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Urinary tract infections (UTIs) are primarily bacterial infections that affect the urinary tract, which includes the kidneys, ureters, bladder and urethra. Common bacteria that can cause UTIs include Escherichia Coli (commonly known as E coli), Staphylococcus saprophyticus, Proteus and Klebsiella.Our physicians will request a urine analysis to examine your urine. In some cases, they may use a cystoscope to view the inside of the bladder.
In most cases, an antibiotic will clear up the infection. However, if the infection is related to an anatomic abnormality, kidney stone or enlarged prostate, further treatment may be necessary.Preventative measures:
Women who suffer from recurring UTIs may require low doses of antibiotics over several months.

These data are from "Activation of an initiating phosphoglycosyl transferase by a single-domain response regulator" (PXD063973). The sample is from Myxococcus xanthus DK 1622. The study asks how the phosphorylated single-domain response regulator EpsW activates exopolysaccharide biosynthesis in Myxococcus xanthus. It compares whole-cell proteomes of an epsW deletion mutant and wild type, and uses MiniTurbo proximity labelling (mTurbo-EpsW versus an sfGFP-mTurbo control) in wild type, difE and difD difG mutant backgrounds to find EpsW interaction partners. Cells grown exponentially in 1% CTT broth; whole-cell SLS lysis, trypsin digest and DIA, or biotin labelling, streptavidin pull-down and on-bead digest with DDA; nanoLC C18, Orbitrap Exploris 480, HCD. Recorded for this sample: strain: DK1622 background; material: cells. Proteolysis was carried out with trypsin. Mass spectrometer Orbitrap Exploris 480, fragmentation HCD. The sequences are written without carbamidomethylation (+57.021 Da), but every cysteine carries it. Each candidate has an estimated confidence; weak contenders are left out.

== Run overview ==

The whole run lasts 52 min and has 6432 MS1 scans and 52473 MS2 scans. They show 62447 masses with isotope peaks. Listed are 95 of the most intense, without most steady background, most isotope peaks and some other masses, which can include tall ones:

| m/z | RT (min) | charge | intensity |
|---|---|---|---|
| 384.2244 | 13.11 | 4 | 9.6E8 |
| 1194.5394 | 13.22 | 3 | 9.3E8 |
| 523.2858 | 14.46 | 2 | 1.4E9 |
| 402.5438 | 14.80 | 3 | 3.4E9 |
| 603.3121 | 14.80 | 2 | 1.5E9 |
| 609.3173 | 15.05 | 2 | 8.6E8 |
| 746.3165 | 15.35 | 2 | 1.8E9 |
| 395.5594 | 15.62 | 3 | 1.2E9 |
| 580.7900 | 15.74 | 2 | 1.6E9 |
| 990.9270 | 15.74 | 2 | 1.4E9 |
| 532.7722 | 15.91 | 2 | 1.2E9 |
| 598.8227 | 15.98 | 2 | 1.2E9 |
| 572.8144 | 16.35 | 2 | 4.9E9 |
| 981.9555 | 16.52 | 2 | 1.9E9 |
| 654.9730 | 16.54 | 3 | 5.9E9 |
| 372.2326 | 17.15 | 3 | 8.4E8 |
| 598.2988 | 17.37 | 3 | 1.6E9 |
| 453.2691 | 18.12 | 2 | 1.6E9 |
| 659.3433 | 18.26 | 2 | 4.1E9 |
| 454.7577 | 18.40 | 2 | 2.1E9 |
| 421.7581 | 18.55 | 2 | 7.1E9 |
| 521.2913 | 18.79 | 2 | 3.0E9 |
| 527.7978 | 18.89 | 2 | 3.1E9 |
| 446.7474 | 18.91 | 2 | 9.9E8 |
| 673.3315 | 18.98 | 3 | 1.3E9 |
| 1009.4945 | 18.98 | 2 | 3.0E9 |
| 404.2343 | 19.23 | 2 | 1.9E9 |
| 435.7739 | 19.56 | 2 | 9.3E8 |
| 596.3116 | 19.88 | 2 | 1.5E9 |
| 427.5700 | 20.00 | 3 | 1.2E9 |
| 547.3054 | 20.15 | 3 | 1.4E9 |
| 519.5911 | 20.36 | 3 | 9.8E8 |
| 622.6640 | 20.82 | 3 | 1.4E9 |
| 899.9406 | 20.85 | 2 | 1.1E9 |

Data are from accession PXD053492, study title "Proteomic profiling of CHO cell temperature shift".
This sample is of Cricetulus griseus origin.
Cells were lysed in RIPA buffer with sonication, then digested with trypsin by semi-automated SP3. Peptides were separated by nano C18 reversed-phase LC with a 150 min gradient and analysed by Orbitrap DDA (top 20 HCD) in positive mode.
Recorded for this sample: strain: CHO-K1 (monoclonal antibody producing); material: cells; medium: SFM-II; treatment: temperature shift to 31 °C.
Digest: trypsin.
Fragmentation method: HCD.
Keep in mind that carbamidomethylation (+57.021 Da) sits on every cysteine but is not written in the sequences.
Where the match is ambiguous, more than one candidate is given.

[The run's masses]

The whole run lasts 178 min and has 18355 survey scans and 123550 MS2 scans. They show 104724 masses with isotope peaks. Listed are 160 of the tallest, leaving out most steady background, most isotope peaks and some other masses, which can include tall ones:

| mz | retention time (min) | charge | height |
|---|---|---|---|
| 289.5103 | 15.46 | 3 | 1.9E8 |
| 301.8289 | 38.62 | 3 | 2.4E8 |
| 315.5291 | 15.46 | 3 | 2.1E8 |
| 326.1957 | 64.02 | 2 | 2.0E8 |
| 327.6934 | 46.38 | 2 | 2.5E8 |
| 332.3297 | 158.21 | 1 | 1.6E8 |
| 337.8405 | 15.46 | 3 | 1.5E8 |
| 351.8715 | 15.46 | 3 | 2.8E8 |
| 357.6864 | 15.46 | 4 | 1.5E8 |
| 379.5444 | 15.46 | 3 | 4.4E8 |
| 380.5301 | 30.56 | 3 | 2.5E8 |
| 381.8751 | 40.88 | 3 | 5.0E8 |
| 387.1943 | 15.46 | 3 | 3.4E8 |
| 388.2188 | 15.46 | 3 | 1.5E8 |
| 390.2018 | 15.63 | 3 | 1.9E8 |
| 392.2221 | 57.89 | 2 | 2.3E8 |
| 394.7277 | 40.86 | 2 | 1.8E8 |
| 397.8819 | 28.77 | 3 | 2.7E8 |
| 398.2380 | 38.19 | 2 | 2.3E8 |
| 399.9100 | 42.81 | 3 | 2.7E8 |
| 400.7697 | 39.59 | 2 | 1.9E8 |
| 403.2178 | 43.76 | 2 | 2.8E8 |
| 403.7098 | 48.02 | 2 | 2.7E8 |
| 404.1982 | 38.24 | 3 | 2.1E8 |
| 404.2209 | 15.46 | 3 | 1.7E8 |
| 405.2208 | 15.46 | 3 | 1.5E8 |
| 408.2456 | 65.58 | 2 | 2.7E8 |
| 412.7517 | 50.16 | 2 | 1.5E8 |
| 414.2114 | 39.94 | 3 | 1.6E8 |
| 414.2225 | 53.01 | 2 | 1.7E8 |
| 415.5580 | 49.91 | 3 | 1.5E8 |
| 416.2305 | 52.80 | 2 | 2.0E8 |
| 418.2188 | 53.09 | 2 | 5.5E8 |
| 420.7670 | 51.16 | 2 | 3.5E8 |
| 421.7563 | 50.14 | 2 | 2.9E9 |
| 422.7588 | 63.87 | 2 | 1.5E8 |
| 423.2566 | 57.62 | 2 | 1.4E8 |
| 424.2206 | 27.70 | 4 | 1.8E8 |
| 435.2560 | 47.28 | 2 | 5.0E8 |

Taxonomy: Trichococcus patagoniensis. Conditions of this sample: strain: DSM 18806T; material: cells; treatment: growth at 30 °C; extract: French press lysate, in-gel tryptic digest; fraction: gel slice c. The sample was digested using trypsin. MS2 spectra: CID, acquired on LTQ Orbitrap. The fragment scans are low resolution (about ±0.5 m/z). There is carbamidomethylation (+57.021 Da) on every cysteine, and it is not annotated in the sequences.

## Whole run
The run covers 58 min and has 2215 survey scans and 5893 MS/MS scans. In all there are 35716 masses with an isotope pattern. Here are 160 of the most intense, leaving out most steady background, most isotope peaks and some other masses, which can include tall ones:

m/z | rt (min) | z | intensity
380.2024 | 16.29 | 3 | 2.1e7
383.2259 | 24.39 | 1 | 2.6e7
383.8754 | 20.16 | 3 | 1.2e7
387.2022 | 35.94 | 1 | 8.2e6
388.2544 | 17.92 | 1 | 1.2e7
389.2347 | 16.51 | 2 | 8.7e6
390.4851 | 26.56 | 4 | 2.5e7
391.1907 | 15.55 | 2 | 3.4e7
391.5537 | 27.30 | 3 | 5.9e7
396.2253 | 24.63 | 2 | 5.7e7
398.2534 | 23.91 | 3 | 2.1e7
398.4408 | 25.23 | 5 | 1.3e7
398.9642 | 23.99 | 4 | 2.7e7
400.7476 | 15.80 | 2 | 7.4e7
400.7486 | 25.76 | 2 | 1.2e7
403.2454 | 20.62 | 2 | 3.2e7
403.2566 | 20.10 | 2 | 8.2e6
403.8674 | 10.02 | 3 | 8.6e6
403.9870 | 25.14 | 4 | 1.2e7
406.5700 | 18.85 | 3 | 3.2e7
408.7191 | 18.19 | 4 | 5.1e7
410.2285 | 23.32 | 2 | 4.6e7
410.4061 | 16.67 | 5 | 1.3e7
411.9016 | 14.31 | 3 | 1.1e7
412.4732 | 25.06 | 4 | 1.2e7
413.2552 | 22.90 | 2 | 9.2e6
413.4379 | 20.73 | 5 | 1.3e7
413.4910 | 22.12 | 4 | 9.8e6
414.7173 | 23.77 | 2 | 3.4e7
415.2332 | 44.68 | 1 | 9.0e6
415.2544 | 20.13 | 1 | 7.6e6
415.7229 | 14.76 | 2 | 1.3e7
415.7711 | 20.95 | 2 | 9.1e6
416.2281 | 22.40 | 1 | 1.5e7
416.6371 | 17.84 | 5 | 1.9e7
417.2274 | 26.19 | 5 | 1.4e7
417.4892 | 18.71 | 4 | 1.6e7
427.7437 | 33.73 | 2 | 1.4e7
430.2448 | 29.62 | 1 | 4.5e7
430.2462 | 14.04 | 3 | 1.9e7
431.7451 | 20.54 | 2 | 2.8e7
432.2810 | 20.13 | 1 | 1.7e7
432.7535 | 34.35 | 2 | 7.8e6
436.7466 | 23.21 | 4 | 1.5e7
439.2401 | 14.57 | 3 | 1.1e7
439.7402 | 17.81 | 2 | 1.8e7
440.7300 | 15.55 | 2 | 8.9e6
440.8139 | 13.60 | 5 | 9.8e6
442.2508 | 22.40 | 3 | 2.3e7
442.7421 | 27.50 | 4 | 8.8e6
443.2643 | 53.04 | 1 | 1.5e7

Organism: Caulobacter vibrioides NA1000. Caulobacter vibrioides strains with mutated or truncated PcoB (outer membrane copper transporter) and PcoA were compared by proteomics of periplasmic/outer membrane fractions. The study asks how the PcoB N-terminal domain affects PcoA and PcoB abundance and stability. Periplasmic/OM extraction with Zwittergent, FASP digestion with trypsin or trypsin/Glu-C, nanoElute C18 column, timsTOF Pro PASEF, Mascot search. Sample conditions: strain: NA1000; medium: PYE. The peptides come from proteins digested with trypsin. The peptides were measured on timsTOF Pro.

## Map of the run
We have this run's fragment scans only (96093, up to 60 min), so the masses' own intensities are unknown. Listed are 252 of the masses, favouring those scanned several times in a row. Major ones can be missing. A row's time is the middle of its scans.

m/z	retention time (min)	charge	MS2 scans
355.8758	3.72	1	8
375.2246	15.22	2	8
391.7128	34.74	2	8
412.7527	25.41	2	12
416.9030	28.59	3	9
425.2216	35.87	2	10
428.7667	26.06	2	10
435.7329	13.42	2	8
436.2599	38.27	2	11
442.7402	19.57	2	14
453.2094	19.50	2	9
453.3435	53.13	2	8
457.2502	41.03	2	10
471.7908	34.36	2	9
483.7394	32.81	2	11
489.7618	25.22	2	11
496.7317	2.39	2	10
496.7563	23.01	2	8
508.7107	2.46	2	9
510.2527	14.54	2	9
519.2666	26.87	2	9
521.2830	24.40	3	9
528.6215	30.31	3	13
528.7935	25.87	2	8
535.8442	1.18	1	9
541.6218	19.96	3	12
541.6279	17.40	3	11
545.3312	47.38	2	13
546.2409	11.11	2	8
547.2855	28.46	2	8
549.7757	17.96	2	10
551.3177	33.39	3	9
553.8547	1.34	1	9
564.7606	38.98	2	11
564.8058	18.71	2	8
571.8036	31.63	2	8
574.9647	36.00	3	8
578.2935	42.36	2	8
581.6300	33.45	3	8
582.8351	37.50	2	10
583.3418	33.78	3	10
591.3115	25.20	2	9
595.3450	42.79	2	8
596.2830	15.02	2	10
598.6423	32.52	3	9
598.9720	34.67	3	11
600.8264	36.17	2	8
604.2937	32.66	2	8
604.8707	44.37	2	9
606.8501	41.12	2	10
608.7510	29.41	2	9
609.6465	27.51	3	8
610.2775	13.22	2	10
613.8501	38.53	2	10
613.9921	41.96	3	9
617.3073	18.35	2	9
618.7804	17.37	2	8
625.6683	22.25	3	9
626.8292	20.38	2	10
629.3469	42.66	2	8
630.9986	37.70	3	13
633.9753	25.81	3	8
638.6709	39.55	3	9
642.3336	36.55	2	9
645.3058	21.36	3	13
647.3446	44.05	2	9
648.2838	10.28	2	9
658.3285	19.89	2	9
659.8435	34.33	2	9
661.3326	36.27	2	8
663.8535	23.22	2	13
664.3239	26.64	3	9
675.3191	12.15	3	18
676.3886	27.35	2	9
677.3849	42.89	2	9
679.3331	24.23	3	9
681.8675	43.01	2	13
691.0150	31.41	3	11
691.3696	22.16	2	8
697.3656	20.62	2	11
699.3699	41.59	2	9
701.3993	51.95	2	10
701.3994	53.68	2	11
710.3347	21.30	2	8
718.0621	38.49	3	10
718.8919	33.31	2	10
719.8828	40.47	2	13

Symptoms of typical urinary tract infections may include:
Infections that have spread to the upper urinary tract and kidneys may have more noticeable symptoms, such as:
Women typically have higher infection rates because their urethra is short and so close to the vagina and anus. They are more likely to have UTIs if they have uterine prolapsed, postmenopausal due to decreased hormone production or as their sexual activity increases.
Men with kidney stones, enlarged prostates and poor bladder control are at higher risk for UTIs.
Society of Urologic Oncology (SUO) American College of Surgeons American Urologic Association (AUA)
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